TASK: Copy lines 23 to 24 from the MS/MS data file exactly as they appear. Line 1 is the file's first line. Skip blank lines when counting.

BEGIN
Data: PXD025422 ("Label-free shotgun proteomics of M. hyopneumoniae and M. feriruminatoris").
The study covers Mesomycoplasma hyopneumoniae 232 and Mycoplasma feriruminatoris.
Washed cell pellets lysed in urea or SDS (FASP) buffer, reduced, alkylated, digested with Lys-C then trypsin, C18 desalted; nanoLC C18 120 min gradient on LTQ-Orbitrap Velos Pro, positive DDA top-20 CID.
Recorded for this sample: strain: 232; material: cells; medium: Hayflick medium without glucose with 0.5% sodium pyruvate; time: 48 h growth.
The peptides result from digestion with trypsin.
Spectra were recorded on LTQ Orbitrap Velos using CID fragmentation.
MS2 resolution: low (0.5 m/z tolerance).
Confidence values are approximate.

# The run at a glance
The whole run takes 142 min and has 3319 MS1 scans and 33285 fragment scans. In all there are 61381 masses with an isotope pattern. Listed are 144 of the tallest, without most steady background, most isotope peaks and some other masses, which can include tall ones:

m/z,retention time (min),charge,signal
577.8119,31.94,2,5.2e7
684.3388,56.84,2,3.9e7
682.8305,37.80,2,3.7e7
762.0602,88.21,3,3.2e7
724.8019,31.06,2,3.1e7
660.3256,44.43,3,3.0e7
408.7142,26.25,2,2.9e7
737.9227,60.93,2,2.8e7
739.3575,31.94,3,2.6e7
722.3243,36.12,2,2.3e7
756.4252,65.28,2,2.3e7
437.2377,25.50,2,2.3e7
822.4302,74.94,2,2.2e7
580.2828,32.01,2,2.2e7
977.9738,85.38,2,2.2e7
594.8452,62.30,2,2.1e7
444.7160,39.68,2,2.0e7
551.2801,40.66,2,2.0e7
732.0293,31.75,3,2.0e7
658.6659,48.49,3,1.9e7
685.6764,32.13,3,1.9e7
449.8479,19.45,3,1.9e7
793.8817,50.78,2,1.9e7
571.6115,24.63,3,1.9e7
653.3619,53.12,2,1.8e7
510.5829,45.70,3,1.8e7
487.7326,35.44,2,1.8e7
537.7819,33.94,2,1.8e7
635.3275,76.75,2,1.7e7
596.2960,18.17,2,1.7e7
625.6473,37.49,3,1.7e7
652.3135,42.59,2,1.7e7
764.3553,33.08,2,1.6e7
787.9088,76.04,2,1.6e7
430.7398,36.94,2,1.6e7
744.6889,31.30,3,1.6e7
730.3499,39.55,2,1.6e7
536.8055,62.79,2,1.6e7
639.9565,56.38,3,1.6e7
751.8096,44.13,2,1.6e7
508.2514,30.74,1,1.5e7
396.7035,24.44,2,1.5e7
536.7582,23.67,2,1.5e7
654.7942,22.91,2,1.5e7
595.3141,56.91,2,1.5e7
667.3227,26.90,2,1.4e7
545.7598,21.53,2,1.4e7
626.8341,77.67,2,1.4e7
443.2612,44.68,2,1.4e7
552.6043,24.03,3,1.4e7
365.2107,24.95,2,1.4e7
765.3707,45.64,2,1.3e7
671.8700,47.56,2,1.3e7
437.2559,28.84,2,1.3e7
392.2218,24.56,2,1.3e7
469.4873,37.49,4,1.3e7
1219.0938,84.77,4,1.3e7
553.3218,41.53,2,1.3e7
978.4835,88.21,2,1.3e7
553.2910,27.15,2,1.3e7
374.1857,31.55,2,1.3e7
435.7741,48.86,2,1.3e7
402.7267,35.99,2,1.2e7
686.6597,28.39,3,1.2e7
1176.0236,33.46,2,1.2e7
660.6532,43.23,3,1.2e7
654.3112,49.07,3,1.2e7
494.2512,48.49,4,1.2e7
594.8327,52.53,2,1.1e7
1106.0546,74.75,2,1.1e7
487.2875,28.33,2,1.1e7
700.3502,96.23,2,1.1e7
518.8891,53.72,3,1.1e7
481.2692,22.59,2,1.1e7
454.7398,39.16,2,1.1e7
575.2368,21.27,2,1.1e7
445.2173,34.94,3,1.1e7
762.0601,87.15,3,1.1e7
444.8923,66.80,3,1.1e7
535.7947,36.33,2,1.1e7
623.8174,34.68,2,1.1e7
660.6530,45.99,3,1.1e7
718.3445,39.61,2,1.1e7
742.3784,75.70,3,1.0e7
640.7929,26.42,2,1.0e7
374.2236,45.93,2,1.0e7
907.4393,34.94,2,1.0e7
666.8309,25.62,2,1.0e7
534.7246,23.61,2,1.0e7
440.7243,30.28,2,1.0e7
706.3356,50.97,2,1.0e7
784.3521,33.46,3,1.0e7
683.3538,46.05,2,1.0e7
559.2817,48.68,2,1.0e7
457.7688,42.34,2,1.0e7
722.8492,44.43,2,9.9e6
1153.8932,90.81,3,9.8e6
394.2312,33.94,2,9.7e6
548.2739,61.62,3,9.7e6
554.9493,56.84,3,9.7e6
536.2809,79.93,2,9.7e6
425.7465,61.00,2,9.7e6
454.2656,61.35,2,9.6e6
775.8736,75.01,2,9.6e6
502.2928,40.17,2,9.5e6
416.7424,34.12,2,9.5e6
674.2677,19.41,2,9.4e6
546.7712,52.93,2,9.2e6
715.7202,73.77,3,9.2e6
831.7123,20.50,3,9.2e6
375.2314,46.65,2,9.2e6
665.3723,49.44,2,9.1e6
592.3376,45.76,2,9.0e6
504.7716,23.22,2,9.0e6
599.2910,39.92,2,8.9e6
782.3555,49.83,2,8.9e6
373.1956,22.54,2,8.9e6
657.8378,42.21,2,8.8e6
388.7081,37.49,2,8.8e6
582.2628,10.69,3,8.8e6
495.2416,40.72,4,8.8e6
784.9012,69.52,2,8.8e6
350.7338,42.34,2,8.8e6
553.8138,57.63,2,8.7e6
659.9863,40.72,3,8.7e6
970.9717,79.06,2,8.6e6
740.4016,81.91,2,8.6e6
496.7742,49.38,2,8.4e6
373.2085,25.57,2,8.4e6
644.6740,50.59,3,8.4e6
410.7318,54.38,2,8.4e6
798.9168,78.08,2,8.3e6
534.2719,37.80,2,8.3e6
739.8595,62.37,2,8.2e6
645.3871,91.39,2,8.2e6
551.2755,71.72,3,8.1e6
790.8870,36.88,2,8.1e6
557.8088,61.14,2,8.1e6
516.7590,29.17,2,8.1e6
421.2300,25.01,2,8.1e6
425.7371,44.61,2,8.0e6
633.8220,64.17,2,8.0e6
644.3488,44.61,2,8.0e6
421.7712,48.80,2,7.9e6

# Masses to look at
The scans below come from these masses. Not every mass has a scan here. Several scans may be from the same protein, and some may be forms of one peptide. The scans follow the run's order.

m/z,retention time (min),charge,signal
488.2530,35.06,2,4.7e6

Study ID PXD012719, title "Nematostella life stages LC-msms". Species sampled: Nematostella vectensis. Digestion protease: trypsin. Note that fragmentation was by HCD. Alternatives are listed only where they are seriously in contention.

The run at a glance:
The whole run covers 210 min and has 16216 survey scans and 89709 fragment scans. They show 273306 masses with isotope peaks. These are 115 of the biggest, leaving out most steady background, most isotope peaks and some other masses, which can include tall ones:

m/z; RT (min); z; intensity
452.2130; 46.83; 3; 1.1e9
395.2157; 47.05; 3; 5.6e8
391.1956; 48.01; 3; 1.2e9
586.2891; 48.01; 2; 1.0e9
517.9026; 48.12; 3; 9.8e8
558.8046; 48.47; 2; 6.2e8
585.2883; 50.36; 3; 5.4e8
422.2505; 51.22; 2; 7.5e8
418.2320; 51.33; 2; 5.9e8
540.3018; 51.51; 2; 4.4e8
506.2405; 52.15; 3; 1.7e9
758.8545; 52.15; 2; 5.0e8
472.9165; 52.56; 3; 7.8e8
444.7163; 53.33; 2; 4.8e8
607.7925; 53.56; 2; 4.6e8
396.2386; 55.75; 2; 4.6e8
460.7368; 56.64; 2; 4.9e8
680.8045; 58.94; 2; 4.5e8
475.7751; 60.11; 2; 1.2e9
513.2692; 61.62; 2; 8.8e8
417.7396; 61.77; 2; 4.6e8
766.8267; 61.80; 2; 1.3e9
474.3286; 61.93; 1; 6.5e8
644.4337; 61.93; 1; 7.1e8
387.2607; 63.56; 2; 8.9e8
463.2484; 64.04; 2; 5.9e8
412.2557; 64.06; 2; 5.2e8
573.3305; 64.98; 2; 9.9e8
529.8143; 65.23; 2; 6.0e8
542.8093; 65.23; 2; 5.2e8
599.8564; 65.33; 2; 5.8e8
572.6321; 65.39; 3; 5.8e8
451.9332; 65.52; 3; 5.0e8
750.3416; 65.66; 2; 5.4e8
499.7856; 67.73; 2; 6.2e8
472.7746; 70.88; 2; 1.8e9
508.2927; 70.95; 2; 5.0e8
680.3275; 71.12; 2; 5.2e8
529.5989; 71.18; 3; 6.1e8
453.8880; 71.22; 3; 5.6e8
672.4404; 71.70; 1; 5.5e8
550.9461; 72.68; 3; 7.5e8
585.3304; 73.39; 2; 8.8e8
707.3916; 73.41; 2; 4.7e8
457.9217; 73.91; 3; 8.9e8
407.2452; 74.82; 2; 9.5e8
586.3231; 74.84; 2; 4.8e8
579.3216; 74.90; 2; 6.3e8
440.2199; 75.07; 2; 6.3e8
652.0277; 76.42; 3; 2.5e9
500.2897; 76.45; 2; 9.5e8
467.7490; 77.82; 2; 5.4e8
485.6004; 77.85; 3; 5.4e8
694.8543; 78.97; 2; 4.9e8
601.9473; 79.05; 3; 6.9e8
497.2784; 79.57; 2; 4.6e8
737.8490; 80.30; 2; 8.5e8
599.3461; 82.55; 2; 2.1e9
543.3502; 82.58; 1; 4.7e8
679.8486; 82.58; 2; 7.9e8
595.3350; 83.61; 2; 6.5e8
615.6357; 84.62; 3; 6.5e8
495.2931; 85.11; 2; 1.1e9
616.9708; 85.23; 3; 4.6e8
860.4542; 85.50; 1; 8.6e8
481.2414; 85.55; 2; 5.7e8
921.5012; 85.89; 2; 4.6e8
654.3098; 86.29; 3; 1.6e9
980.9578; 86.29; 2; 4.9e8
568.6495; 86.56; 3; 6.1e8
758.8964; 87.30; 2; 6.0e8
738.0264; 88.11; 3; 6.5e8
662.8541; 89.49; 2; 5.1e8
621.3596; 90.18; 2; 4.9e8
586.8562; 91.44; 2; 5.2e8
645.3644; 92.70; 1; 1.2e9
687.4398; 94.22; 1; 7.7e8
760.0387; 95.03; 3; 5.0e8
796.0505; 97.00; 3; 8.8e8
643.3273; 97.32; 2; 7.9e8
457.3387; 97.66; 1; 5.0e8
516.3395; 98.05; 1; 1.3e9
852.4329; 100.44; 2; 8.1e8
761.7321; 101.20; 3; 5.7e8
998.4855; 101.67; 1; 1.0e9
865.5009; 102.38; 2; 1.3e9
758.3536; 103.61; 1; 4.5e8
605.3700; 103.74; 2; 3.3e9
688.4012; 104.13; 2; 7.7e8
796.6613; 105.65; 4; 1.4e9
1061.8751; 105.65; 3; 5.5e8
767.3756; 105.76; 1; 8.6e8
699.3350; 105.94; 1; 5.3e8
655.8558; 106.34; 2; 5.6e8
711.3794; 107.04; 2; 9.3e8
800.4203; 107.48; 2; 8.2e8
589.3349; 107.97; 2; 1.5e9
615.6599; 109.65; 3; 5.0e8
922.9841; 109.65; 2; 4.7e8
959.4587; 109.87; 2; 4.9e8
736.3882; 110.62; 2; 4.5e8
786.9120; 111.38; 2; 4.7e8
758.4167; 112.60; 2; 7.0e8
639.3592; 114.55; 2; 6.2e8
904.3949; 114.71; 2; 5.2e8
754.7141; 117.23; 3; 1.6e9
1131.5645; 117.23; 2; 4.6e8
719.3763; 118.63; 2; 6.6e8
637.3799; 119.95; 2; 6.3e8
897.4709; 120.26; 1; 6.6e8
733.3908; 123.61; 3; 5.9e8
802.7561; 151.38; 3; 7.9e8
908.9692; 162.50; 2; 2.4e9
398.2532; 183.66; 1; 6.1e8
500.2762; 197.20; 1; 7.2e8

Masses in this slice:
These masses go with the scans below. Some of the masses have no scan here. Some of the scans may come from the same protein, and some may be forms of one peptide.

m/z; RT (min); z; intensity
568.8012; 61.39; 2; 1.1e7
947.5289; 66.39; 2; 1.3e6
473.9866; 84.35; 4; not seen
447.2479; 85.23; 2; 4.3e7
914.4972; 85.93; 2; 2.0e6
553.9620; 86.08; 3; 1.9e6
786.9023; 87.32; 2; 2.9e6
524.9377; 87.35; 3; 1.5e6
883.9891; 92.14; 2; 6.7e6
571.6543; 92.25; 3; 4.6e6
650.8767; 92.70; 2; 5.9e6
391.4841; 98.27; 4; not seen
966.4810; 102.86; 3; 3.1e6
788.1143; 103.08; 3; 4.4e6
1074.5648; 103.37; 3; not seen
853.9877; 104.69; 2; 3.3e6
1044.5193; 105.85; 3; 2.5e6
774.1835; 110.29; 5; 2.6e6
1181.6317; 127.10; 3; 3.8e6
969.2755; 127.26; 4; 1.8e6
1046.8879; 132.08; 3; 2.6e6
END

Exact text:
437.2377,25.50,2,2.3e7
822.4302,74.94,2,2.2e7